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Free speech is the ally, not enemy, of marginalised peoples

In brief

  • History shows that free speech has been an essential tool for advocating rights and social change.
  • Women used free speech to campaign for the right to vote, leading to victories like New Zealand’s 1893 suffrage success.
  • Free speech was instrumental in revitalising Māori language and culture, official recognition, and the establishment of Māori Television.
  • Limiting free speech can silence marginalised voices.

Free speech is a powerful ally of the marginalised

During a recent visit to Auckland hosted by the Free Speech Union, founder Toby Young, who also serves as associate editor of the UK site The Daily Sceptic, asserted that, contrary to beliefs held in certain political circles, free speech has been a valuable ally for marginalised peoples.

Women’s suffrage is a testament to the power of free speech

In the late 19th and early 20th centuries, women worldwide, including in New Zealand, used their voices to demand the right to vote. 

Activists like Kate Sheppard organised rallies, published articles, and petitioned the government, leading New Zealand to become the first country to grant women’s suffrage in 1893 (the first jurisdiction to give women the vote ever was the US state of Wyoming, in 1869). Similarly, Meri Te Tai Mangakāhia was the first woman to address the Kotahitanga Parliament in the same year.

Although New Zealand women gained the right to vote in 1893, they were not permitted to stand for the House of Representatives until the 1919 election.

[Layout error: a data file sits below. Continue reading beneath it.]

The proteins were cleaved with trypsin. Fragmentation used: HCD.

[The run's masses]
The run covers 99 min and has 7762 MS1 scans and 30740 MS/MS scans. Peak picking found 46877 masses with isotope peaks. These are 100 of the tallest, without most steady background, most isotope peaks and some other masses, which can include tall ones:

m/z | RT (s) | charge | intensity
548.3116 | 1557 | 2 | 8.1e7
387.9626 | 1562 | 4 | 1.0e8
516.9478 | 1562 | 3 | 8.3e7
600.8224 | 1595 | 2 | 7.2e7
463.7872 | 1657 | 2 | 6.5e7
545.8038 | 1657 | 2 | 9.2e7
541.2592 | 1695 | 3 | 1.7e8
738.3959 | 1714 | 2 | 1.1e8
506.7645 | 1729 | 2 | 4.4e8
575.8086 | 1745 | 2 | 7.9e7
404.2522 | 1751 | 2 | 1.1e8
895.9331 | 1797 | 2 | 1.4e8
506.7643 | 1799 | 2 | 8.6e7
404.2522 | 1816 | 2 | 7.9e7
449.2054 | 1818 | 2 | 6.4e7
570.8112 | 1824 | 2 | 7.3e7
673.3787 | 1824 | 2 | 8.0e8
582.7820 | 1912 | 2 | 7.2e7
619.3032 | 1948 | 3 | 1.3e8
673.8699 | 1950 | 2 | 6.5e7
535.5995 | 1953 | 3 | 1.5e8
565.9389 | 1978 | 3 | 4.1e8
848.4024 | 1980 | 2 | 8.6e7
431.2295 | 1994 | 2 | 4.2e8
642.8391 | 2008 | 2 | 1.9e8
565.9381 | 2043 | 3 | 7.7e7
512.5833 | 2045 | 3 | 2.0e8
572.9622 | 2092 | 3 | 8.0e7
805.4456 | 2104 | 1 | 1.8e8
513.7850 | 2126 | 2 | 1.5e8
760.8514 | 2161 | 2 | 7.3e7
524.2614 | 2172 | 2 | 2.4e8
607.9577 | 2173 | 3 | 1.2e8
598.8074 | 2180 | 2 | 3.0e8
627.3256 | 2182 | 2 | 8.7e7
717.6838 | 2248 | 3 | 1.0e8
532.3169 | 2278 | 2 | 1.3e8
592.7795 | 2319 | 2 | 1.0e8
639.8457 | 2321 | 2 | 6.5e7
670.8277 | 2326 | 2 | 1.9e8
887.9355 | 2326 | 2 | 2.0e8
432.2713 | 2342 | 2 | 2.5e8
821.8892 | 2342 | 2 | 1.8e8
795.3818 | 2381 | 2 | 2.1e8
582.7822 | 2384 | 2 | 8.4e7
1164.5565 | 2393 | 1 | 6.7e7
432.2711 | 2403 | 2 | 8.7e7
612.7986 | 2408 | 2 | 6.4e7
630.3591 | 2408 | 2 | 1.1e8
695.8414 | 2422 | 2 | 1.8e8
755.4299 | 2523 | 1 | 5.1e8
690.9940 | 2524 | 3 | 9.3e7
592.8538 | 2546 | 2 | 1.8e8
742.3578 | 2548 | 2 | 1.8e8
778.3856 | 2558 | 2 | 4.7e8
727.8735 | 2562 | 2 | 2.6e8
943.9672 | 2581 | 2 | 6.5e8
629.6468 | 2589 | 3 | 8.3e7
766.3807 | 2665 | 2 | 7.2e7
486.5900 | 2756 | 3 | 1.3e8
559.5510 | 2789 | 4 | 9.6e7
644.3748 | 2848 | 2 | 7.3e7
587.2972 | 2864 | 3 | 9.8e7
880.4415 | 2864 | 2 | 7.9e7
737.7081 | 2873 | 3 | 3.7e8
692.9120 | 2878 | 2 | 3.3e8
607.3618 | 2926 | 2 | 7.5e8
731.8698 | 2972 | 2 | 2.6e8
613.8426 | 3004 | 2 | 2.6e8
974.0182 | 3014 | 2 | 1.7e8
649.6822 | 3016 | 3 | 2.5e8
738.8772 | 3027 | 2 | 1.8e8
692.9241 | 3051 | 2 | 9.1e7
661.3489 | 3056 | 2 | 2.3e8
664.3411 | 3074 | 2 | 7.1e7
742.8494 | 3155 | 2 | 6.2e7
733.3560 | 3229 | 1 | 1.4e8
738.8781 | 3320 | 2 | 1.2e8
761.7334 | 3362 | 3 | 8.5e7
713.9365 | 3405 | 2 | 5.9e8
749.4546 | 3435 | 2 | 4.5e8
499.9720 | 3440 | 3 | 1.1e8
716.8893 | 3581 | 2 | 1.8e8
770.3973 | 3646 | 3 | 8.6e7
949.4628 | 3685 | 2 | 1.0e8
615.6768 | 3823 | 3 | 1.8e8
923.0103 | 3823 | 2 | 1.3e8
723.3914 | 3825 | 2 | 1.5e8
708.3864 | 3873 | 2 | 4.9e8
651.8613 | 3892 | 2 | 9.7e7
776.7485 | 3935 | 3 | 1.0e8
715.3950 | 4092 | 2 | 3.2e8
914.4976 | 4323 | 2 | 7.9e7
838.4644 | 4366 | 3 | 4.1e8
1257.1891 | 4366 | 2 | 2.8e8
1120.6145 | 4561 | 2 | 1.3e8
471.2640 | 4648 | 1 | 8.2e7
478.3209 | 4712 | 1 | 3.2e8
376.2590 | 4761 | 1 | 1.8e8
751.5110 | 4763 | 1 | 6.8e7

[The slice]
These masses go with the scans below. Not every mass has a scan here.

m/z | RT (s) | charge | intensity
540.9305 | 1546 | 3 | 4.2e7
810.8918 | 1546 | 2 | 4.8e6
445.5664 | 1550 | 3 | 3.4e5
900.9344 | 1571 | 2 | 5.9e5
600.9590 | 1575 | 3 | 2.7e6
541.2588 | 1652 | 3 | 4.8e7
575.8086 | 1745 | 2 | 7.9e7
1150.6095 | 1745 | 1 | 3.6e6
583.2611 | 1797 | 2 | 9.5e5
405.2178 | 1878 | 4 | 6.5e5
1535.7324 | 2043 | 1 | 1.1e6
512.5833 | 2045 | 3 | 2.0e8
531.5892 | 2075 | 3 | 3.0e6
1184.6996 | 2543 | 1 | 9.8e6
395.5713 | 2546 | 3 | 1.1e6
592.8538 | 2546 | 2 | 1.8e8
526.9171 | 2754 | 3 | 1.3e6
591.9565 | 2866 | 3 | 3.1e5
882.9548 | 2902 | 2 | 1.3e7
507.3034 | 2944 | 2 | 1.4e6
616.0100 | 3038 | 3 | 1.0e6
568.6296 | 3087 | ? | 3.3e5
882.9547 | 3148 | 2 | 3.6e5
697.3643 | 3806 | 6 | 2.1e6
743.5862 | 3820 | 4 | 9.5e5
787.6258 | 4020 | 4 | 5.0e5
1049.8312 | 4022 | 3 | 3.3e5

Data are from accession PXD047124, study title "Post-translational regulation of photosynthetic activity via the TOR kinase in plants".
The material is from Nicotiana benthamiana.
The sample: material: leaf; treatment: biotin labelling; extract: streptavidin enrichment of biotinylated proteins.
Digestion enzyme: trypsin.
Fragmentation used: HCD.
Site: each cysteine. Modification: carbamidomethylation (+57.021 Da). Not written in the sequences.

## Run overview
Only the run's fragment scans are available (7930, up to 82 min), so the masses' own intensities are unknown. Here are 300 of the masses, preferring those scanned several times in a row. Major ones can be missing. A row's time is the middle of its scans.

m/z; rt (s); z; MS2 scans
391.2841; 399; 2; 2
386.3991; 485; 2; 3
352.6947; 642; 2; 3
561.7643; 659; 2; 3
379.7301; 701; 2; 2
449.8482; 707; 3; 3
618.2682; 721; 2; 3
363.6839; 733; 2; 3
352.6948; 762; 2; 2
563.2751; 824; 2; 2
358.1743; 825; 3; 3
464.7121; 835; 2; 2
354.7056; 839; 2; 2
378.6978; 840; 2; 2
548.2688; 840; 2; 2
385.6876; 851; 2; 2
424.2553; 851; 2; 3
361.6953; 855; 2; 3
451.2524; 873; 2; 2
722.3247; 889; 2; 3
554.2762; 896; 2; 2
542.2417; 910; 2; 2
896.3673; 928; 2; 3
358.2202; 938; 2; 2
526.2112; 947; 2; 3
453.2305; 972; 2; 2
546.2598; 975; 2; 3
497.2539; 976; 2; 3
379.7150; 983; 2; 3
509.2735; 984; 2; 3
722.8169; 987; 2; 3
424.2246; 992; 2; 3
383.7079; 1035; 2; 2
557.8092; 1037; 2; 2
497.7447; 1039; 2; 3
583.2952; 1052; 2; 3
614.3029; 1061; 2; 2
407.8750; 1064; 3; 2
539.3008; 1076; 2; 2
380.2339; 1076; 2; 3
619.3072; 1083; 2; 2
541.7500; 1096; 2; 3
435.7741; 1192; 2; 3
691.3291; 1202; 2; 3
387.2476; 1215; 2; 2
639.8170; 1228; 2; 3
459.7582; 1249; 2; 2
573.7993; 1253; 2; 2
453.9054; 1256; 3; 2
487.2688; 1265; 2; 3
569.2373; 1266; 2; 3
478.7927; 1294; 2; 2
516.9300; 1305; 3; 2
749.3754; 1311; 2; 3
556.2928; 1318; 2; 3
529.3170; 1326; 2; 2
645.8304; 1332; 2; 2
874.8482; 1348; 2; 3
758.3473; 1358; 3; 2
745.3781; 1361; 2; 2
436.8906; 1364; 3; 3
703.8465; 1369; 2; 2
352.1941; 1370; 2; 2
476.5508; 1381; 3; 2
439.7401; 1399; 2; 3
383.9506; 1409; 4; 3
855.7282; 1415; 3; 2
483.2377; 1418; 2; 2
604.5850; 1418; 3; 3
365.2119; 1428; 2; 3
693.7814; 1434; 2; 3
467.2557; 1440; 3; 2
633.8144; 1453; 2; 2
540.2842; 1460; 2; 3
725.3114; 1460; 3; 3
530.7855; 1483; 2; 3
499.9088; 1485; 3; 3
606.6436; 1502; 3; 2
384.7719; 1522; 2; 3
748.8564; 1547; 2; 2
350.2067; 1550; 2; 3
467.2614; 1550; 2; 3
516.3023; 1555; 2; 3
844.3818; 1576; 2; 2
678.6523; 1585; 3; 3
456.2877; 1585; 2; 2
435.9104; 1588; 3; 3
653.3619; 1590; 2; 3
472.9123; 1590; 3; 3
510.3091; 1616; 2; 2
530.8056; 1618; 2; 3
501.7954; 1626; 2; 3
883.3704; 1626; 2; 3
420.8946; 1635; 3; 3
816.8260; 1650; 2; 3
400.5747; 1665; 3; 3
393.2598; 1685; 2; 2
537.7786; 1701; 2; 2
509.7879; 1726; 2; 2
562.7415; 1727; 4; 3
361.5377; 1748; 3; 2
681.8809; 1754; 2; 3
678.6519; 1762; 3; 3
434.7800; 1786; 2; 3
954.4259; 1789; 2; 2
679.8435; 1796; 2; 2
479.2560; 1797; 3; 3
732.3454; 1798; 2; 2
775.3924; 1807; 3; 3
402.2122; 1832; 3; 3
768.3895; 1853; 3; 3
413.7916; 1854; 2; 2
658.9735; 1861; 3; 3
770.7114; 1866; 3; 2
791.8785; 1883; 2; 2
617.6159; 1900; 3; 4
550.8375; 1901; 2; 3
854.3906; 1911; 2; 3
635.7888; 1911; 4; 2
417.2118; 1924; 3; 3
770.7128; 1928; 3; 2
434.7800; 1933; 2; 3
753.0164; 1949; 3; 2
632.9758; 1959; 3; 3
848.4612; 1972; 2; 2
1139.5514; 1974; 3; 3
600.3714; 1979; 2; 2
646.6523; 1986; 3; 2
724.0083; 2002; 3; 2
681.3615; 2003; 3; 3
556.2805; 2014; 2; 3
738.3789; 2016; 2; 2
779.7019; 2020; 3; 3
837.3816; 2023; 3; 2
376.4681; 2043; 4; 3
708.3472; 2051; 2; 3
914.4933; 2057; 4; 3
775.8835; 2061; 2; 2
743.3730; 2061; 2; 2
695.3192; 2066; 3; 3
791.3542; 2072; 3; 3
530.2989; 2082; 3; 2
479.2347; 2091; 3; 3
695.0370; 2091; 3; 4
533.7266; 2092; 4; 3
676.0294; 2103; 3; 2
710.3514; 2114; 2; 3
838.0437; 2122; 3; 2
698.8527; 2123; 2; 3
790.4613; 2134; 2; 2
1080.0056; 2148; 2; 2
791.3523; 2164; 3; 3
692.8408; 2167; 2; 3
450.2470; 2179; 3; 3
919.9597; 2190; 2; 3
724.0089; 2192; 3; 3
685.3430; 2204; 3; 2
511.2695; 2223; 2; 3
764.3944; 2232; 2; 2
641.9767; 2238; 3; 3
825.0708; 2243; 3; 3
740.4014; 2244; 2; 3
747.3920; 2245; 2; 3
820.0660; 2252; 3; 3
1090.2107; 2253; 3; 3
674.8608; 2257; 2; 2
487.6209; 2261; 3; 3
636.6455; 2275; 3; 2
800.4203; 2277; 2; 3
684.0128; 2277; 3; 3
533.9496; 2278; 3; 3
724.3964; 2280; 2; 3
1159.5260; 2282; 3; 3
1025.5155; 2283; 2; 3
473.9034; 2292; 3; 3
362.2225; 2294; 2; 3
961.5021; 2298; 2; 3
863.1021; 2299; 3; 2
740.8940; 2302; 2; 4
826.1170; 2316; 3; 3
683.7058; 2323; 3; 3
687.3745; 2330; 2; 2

In 1933 Elizabeth McCombs of the Labour Party became the first woman elected to the New Zealand Parliament. This feat would not have been possible without leveraging her freedom to to speak, ultimately winning the support of the electorate.

The Māori renaissance: revitalising culture through free expression

The Māori renaissance began in the mid-20th century and illustrates how free speech can revitalise and preserve cultural identity. Like the suffragettes before them, through public speeches, written works, and participation in media, they brought Māori issues to the forefront of national consciousness. 

This movement led to significant legislative changes, including the recognition of te reo Māori as an official language in 1987 and the establishment of Māori Television in 2004. 

The Te Reo Māori Society, formed in 1969, was influential in the Māori Language Petition and used media, public forums, and educational institutions to advocate for the preservation and revitalization of the language. Their work led to the introduction of Māori language programming on national radio and television. 

In 1972, Hana Te Hemara led the presentation of a petition to the New Zealand Parliament, signed by over 30,000 people, calling for the Māori language to be taught in schools.

Dame Whina Cooper used speeches and public gatherings to address historical grievances and issues related to land loss faced by Māori communities throughout the 1975 Land March.

Māori broadcasting advocacy

Leaders like broadcaster Derek Fox fought for and established Māori Television, which began broadcasting in 2004. Their efforts ensured these voices were heard and represented in the media landscape and promoted to a wider audience.

Foreshore and seabed hikoi

In response to the government’s Foreshore and Seabed Act 2004, which many Māori saw as an erosion of their customary rights, thousands participated in the hikoi (march) to Parliament. 

Leaders like Tariana Turia, who left the Labour Party to form the Māori Party, used this protest to speak out against the legislation, in order to draw attention to the importance of Māori rights to their traditional lands.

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